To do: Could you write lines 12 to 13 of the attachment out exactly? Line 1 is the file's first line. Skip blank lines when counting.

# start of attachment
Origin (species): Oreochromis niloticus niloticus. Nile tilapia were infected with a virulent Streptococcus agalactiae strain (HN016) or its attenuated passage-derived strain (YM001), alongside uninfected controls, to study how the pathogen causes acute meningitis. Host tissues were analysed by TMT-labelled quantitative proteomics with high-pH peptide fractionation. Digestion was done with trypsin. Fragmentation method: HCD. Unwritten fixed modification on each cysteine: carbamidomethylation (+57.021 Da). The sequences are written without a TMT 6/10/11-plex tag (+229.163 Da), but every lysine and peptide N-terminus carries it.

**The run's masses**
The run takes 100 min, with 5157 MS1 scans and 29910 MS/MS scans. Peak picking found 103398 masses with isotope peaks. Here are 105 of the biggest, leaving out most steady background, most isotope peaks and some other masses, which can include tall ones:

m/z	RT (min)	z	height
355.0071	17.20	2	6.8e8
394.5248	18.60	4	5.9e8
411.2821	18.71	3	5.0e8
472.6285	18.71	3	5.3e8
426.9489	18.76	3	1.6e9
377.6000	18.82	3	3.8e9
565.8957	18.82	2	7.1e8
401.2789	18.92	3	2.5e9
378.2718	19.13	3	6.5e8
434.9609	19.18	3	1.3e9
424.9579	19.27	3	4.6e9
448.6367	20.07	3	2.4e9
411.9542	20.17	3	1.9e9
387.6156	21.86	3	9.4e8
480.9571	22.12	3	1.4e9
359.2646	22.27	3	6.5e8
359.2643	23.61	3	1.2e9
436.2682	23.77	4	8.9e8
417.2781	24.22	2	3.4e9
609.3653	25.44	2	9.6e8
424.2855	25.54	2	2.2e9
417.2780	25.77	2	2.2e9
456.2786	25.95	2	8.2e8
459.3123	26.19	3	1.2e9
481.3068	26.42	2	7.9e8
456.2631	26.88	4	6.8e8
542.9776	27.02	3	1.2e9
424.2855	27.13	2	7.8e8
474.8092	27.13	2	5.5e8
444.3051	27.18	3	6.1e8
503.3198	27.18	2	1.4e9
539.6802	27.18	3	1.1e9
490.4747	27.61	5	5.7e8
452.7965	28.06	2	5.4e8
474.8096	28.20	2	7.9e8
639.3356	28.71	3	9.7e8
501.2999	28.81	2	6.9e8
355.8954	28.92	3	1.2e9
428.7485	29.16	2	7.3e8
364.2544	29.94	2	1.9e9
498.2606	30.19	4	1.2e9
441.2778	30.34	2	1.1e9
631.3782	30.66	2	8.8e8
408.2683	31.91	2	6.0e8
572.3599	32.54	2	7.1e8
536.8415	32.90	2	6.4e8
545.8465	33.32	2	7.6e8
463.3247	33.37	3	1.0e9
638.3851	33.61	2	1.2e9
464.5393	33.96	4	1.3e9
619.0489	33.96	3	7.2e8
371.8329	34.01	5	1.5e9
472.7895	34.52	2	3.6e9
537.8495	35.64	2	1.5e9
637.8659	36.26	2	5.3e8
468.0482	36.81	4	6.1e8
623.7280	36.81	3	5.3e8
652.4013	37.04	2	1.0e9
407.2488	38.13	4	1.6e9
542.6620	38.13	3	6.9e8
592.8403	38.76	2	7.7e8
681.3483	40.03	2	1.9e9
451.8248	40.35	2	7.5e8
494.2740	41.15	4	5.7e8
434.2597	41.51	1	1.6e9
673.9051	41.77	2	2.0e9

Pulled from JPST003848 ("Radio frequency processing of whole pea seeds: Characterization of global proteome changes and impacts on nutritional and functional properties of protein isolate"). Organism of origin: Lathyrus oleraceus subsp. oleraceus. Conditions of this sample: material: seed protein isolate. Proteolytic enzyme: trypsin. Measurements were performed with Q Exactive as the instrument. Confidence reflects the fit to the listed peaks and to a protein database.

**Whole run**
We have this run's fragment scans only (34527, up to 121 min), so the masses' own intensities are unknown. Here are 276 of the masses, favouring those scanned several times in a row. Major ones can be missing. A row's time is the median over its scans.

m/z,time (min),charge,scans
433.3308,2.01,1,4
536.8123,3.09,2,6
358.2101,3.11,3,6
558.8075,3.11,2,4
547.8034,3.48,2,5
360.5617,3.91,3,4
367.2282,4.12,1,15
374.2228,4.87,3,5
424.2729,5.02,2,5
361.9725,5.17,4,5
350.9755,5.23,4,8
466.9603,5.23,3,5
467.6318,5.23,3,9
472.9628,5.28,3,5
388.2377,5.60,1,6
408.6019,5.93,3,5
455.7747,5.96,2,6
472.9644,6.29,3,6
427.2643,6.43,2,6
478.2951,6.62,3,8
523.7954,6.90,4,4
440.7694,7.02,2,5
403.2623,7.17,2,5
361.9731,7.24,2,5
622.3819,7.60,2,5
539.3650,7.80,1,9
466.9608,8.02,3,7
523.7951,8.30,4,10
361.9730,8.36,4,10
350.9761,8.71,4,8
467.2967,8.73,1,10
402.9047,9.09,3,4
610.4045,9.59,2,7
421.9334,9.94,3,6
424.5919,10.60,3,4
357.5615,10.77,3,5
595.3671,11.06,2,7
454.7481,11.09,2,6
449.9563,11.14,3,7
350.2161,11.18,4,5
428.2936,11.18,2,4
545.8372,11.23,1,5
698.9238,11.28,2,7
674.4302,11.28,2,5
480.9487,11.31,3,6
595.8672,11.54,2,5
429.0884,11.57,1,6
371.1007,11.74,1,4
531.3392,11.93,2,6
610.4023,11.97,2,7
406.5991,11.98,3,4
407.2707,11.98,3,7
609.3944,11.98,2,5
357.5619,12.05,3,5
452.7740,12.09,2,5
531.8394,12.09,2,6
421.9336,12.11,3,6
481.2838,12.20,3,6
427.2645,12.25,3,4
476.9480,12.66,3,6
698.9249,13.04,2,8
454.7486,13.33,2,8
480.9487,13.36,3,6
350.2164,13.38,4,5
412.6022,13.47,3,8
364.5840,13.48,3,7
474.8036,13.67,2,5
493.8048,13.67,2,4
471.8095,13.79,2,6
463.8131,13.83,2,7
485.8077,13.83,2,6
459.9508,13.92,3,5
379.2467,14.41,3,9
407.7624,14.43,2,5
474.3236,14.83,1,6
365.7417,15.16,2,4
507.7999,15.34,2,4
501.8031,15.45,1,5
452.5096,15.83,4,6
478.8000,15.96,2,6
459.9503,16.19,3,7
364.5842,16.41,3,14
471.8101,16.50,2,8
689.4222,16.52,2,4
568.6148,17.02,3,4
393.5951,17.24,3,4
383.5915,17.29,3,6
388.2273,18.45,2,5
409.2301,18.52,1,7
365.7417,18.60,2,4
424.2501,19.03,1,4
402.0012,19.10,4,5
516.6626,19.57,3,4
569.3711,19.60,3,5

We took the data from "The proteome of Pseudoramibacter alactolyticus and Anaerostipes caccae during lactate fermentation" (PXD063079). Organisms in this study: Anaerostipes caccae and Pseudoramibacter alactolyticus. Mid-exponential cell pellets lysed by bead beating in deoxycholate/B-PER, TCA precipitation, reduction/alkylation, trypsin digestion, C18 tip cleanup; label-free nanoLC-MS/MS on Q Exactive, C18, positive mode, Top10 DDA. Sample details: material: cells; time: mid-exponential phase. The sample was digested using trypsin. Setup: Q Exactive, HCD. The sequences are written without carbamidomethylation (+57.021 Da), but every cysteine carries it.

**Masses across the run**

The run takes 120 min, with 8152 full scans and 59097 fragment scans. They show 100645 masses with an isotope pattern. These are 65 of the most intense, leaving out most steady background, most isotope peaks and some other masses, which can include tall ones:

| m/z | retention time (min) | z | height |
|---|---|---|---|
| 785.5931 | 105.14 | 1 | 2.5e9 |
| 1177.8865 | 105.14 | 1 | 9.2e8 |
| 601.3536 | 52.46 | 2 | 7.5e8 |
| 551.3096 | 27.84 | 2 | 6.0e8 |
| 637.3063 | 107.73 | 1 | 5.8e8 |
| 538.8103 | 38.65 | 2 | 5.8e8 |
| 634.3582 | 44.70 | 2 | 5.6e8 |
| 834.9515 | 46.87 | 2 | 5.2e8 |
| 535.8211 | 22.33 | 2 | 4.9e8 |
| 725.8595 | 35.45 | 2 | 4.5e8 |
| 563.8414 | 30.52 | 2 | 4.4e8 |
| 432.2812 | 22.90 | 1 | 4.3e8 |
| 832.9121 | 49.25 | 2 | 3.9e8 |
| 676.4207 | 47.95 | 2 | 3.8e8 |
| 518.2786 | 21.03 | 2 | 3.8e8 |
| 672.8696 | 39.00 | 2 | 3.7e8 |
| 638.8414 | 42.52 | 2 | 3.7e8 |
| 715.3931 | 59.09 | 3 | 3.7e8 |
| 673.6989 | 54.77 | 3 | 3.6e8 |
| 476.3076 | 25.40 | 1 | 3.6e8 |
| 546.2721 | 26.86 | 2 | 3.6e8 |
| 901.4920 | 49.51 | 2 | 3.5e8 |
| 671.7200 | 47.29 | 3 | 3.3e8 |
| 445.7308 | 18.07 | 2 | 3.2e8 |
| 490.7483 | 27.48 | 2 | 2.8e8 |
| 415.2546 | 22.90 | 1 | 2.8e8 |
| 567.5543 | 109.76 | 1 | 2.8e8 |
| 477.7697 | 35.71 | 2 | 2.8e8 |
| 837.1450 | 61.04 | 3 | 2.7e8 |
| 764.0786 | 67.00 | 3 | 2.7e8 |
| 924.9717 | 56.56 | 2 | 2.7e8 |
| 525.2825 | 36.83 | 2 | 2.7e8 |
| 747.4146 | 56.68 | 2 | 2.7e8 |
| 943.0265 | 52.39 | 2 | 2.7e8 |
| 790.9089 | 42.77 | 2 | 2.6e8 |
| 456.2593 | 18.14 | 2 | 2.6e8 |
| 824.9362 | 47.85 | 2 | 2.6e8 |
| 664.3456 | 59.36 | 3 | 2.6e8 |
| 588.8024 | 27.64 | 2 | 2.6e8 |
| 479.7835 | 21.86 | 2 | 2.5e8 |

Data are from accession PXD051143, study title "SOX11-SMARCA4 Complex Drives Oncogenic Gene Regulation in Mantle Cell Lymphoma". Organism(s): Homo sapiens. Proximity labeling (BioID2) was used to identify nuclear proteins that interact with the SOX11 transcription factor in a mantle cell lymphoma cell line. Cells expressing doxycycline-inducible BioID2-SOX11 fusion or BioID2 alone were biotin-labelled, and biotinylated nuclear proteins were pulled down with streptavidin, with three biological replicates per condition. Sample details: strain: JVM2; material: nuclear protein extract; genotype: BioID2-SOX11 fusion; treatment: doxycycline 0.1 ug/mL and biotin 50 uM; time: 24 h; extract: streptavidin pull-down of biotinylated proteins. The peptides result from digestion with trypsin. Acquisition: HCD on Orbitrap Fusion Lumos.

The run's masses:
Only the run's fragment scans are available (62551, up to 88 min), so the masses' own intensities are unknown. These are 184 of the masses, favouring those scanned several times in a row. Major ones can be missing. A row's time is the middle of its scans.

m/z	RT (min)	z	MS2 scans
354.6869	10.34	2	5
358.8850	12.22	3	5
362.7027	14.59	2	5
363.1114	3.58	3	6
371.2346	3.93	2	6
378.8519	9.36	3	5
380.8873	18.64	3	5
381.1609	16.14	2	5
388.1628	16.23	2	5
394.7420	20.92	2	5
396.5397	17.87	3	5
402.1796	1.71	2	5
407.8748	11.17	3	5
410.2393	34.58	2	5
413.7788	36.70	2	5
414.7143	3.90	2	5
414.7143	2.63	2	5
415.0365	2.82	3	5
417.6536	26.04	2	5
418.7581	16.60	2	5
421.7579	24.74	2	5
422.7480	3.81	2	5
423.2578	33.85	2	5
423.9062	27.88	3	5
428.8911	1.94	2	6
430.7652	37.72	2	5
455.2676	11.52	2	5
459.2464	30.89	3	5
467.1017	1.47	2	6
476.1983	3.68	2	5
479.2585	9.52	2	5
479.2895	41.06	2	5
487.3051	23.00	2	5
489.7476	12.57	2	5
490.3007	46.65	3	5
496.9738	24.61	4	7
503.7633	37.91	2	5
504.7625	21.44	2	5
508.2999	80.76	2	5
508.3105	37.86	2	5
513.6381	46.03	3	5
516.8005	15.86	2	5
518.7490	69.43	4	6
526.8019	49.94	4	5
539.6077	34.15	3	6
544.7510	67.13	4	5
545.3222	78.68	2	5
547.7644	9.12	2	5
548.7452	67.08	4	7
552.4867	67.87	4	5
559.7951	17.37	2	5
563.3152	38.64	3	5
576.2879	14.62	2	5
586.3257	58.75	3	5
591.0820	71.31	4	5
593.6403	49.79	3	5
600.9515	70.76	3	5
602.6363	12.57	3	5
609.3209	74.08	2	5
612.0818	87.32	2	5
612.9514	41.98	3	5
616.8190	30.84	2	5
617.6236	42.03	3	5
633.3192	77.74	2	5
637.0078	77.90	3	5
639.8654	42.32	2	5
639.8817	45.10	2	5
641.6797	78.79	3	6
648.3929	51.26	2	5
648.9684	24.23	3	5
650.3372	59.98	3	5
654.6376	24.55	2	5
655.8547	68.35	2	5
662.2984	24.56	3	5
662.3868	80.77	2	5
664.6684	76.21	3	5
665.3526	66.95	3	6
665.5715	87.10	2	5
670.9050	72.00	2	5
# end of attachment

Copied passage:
401.2789	18.92	3	2.5e9
378.2718	19.13	3	6.5e8